Tobacco firms are braced for a tougher operating regime in Kenya after the country joined delegates from other regions in endorsing stringent anti-smoking rules at a UN meeting in Uruguay.
The new measures reached last week by the 171 signatories to the World Health Organisation’s Framework Convention on Tobacco Control (FCTC) after a week-long meeting that ended on Saturday.
The steps are aimed at cutting the use of tobacco worldwide.
The countries approved the tough guidelines fronted by Canada seeking to prohibit the manufacture and sale of cigarettes that contain flavourings and additives. These components are believed to enhance attractiveness of tobacco products among users.
At the meeting, parties to FCTC resolved to draft guidelines for implementation of price and taxation policy of tobacco products.
The WHO convention obligates signatory countries to gradually raise taxes and prices of tobacco products in a move that is calculated to put them beyond the reach of many users.
“In Kenya, taxes on cigarettes have remained static over the last two fiscal years in spite of being the first country in the region to ratify FCTC,” said Mr John Kimosop, the executive director of the Institute for Legislative Affairs.
Also facing targeted for crackdown in the invigorated international campaigns are smokeless tobacco products and cross-border advertisement.
Enforcement agencies have hailed the development.
“At enforcement division, the action taken by the UN delegates supports the language that we have been speaking all along; it gives us the legal backing to start enforcing it,” said Mr Kepha Ombacho, the chief public health officer at Public Health and Sanitation ministry told Business Daily.
In October last year, Canada introduced a clause in its tobacco control legislation that extends a ban on the manufacture and sale of blended cigarettes, saying the additives played a bigger role in attracting youths to smoking.
The clause bans the manufacture and sale of Burley, Oriental and Virginia brands in Canada, outlawing flavours that manufacturers see as their main revenue drivers.
The incorporation of the Canadian clause into the WHO’s programme means signatories have the obligation to ban import and use of flavoured cigarettes within their territories.
In the region, tobacco producers like Malawi, Zambia, Zimbabwe, South Africa and Tanzania have strongly contested the new laws, saying their export destinations are likely to use it as a technical barrier to trade.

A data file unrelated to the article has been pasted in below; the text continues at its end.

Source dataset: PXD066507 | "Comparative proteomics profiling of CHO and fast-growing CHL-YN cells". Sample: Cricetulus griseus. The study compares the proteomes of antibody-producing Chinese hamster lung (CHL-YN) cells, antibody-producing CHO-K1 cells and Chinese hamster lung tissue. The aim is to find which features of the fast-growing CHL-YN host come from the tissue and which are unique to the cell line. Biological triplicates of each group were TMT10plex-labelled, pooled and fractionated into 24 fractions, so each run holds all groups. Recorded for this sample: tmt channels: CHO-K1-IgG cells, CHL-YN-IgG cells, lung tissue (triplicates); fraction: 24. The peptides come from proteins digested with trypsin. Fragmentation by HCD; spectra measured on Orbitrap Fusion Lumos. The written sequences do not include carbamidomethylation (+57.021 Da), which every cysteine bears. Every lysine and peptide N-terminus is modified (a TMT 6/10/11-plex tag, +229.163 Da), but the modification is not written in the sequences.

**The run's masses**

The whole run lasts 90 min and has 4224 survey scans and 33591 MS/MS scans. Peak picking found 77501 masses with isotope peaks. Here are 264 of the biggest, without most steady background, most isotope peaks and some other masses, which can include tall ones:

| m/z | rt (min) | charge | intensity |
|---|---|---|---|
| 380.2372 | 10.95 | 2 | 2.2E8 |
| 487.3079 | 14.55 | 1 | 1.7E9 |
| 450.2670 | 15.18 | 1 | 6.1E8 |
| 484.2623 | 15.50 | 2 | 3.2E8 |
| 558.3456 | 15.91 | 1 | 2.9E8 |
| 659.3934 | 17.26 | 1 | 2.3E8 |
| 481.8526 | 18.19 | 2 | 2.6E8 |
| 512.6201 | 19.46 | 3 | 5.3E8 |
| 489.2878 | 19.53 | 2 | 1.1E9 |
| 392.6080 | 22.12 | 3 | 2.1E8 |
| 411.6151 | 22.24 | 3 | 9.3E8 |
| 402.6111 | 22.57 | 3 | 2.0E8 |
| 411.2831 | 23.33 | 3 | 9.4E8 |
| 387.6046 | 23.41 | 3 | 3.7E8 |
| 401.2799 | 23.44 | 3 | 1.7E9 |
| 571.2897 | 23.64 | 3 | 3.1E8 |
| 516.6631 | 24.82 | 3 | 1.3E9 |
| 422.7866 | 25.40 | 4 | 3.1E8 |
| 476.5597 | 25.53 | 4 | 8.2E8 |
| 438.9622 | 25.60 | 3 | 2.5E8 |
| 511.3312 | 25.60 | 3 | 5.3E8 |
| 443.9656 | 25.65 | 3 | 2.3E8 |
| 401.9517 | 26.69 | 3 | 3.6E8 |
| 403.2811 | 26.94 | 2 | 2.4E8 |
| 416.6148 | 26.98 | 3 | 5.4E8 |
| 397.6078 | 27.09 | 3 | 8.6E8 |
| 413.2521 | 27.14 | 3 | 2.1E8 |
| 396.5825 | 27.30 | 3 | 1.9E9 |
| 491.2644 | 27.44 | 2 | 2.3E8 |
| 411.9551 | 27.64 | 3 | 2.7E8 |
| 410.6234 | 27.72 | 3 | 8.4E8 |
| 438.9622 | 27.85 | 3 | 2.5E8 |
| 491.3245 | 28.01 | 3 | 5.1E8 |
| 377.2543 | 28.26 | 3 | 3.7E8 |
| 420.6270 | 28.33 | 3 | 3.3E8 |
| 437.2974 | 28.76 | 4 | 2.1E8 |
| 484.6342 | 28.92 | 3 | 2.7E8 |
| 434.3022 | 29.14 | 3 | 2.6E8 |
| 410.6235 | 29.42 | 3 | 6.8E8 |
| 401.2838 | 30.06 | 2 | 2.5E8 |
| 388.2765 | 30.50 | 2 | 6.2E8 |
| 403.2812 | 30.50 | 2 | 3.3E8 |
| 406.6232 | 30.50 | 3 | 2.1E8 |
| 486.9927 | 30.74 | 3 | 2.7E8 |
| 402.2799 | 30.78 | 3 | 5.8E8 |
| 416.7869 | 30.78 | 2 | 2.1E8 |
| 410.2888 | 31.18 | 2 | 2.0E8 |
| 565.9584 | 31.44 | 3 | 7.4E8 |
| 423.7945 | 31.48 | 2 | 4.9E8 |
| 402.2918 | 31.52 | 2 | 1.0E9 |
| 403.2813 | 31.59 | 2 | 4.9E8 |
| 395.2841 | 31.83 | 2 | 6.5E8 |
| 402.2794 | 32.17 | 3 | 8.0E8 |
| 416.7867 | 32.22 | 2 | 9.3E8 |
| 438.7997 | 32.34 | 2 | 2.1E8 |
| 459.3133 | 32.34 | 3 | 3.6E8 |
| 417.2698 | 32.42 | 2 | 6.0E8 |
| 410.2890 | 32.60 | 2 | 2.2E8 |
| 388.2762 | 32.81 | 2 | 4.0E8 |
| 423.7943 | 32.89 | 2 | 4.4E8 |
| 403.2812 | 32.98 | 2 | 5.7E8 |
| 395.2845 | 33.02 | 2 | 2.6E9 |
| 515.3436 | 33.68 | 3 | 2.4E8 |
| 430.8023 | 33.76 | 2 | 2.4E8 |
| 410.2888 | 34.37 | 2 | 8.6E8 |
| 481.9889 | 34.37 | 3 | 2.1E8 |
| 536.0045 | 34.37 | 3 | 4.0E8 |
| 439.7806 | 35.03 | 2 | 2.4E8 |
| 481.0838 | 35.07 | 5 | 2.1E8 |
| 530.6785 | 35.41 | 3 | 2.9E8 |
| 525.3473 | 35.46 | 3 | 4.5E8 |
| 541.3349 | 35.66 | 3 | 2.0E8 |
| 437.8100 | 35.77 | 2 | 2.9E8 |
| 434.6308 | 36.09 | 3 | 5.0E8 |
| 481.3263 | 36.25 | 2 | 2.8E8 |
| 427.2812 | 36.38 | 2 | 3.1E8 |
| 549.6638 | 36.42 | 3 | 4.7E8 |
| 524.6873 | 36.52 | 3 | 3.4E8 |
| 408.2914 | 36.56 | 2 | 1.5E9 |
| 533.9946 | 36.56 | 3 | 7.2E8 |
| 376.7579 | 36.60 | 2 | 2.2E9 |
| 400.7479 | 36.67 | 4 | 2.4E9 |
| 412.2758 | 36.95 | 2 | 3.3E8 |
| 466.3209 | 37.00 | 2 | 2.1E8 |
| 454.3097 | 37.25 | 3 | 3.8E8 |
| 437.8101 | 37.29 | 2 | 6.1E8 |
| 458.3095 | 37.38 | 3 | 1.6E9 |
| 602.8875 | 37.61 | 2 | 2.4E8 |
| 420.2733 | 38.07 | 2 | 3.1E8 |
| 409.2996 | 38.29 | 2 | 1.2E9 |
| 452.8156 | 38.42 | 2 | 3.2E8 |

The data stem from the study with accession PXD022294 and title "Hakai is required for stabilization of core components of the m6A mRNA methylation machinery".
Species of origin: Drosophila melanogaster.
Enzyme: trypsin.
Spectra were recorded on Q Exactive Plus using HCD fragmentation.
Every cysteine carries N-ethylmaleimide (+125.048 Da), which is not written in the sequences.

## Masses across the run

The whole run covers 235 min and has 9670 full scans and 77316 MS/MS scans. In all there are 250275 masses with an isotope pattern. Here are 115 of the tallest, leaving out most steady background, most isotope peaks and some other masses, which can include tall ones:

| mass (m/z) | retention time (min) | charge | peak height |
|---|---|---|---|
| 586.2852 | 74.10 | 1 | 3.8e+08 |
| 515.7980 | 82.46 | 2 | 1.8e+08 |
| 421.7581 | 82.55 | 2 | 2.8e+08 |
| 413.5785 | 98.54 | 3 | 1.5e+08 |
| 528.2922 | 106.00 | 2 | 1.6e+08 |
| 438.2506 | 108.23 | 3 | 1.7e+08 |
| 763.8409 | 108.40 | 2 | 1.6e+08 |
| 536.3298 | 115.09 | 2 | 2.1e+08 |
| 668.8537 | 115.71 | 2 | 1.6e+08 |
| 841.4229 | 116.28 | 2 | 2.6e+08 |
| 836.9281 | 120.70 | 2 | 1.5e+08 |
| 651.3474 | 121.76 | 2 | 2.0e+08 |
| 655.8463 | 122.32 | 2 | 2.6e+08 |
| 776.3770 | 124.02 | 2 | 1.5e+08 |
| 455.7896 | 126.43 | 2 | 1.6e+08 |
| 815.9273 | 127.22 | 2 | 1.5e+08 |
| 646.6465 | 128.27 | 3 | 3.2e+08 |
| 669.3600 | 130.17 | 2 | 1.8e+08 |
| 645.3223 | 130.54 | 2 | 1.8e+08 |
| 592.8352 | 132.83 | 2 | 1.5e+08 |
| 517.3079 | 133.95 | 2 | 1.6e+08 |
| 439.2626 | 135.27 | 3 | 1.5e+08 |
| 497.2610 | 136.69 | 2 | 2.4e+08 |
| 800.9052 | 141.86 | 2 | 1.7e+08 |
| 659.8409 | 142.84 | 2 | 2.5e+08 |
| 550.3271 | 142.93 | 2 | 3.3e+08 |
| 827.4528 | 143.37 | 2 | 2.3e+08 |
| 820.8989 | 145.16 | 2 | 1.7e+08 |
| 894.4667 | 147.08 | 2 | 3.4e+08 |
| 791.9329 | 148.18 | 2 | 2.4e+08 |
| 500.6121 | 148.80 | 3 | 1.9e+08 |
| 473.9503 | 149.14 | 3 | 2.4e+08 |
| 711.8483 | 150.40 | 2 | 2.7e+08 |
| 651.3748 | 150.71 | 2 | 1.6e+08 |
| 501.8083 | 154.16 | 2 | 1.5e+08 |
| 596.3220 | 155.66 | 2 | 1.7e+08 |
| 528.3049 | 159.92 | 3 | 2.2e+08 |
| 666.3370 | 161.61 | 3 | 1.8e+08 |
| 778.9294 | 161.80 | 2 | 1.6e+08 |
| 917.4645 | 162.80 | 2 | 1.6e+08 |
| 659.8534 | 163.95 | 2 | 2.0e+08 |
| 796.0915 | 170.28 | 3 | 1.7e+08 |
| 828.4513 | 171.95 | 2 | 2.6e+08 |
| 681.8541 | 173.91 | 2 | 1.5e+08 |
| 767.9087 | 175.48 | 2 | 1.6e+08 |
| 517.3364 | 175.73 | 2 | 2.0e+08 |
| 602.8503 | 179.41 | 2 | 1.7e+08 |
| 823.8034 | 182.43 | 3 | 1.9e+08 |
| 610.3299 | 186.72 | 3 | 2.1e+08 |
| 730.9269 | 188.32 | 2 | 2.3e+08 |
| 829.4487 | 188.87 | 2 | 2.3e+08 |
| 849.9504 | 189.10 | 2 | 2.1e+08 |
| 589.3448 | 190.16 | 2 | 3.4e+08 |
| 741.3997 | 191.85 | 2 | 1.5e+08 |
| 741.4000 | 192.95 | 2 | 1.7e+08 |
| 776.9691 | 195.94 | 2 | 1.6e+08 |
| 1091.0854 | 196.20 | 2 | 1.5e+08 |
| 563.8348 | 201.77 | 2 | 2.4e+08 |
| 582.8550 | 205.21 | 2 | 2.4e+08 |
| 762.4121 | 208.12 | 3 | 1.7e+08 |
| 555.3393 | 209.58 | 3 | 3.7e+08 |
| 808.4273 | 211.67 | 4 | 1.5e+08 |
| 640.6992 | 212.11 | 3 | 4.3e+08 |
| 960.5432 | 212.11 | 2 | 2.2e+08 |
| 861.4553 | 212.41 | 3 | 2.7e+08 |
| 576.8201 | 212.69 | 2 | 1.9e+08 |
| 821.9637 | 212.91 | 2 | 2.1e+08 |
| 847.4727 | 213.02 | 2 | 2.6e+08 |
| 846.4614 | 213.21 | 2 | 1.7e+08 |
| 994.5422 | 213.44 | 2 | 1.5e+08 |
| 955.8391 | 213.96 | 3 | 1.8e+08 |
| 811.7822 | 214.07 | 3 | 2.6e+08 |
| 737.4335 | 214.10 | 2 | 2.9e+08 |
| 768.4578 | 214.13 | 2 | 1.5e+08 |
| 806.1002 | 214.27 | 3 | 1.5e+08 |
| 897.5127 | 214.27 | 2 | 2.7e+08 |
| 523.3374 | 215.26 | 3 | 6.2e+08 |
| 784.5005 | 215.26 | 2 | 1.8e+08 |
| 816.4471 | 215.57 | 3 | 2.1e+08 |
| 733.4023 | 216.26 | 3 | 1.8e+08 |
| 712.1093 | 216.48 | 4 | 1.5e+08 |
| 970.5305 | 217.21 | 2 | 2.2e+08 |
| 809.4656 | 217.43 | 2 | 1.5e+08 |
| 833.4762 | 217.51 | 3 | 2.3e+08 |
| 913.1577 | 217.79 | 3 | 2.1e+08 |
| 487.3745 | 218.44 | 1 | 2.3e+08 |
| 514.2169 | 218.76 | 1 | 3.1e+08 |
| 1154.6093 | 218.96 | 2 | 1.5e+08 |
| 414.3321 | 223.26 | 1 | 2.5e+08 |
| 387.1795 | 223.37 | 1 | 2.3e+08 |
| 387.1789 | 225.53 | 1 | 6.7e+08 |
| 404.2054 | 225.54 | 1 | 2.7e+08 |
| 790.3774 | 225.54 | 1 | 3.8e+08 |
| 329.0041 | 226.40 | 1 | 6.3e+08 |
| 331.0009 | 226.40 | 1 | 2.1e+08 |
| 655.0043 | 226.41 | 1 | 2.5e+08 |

On Monday, major manufacturers declined to comment, saying the matter was being handled at the African Union level.
Kenya, the second country in the world to ratify FCTC in 2003 after Norway, finalised its tobacco Act in 2007 banning advertising, promotion and sponsorship.
Like FCTC, the Kenyan law does to outlaw cigarette production, sale and consumption outside public domain.
Government departments have issued conflicting statements on tobacco policy with trade and agriculture ministries taking the stand that it remains an important economic activity.
Agriculture ministry sees it as a source of employment for close to 40,000 farmers while Trade classifies the industry as an important foreign exchange earner.
Kenya is a significant producer of tobacco leaf in the region, with an approximate annual crop volume of 20,000 tonnes. Last year, the country earned Sh10.4 billion in foreign exchange from tobacco.
“We are not blind to economic benefits of tobacco but urge anyone counting them to weigh them against adverse effects such as tobacco related diseases and poverty that is rampant in growing areas,” said Mr Ibrahim Longolomoi, the head of occupational health and safety division at the Ministry of Public Health and Sanitation.
At the UN Meeting, the parties resolved to start integrating anti-smoking programmes into their national health systems in the hope of helping more smokers to quit the habit.
Of all the resolutions, tobacco firms in the country are expected to mount spirited campaign against last week’s resolution which sought to bind all the FCTC countries.
Dr Sam Ochola, an official at the Institute for Natural Resources and Technology, says that tobacco firms invest a lot of money in subsidising inputs for farmers, making it difficult for them to consider alternative crops
“Empirical studies have established that other farming ventures such as pineapple, pepper, passion fruits, watermelon or fish farming in areas currently dominated by tobacco will raise farmer’s incomes five times,” said Dr Ochola, who undertook one such study.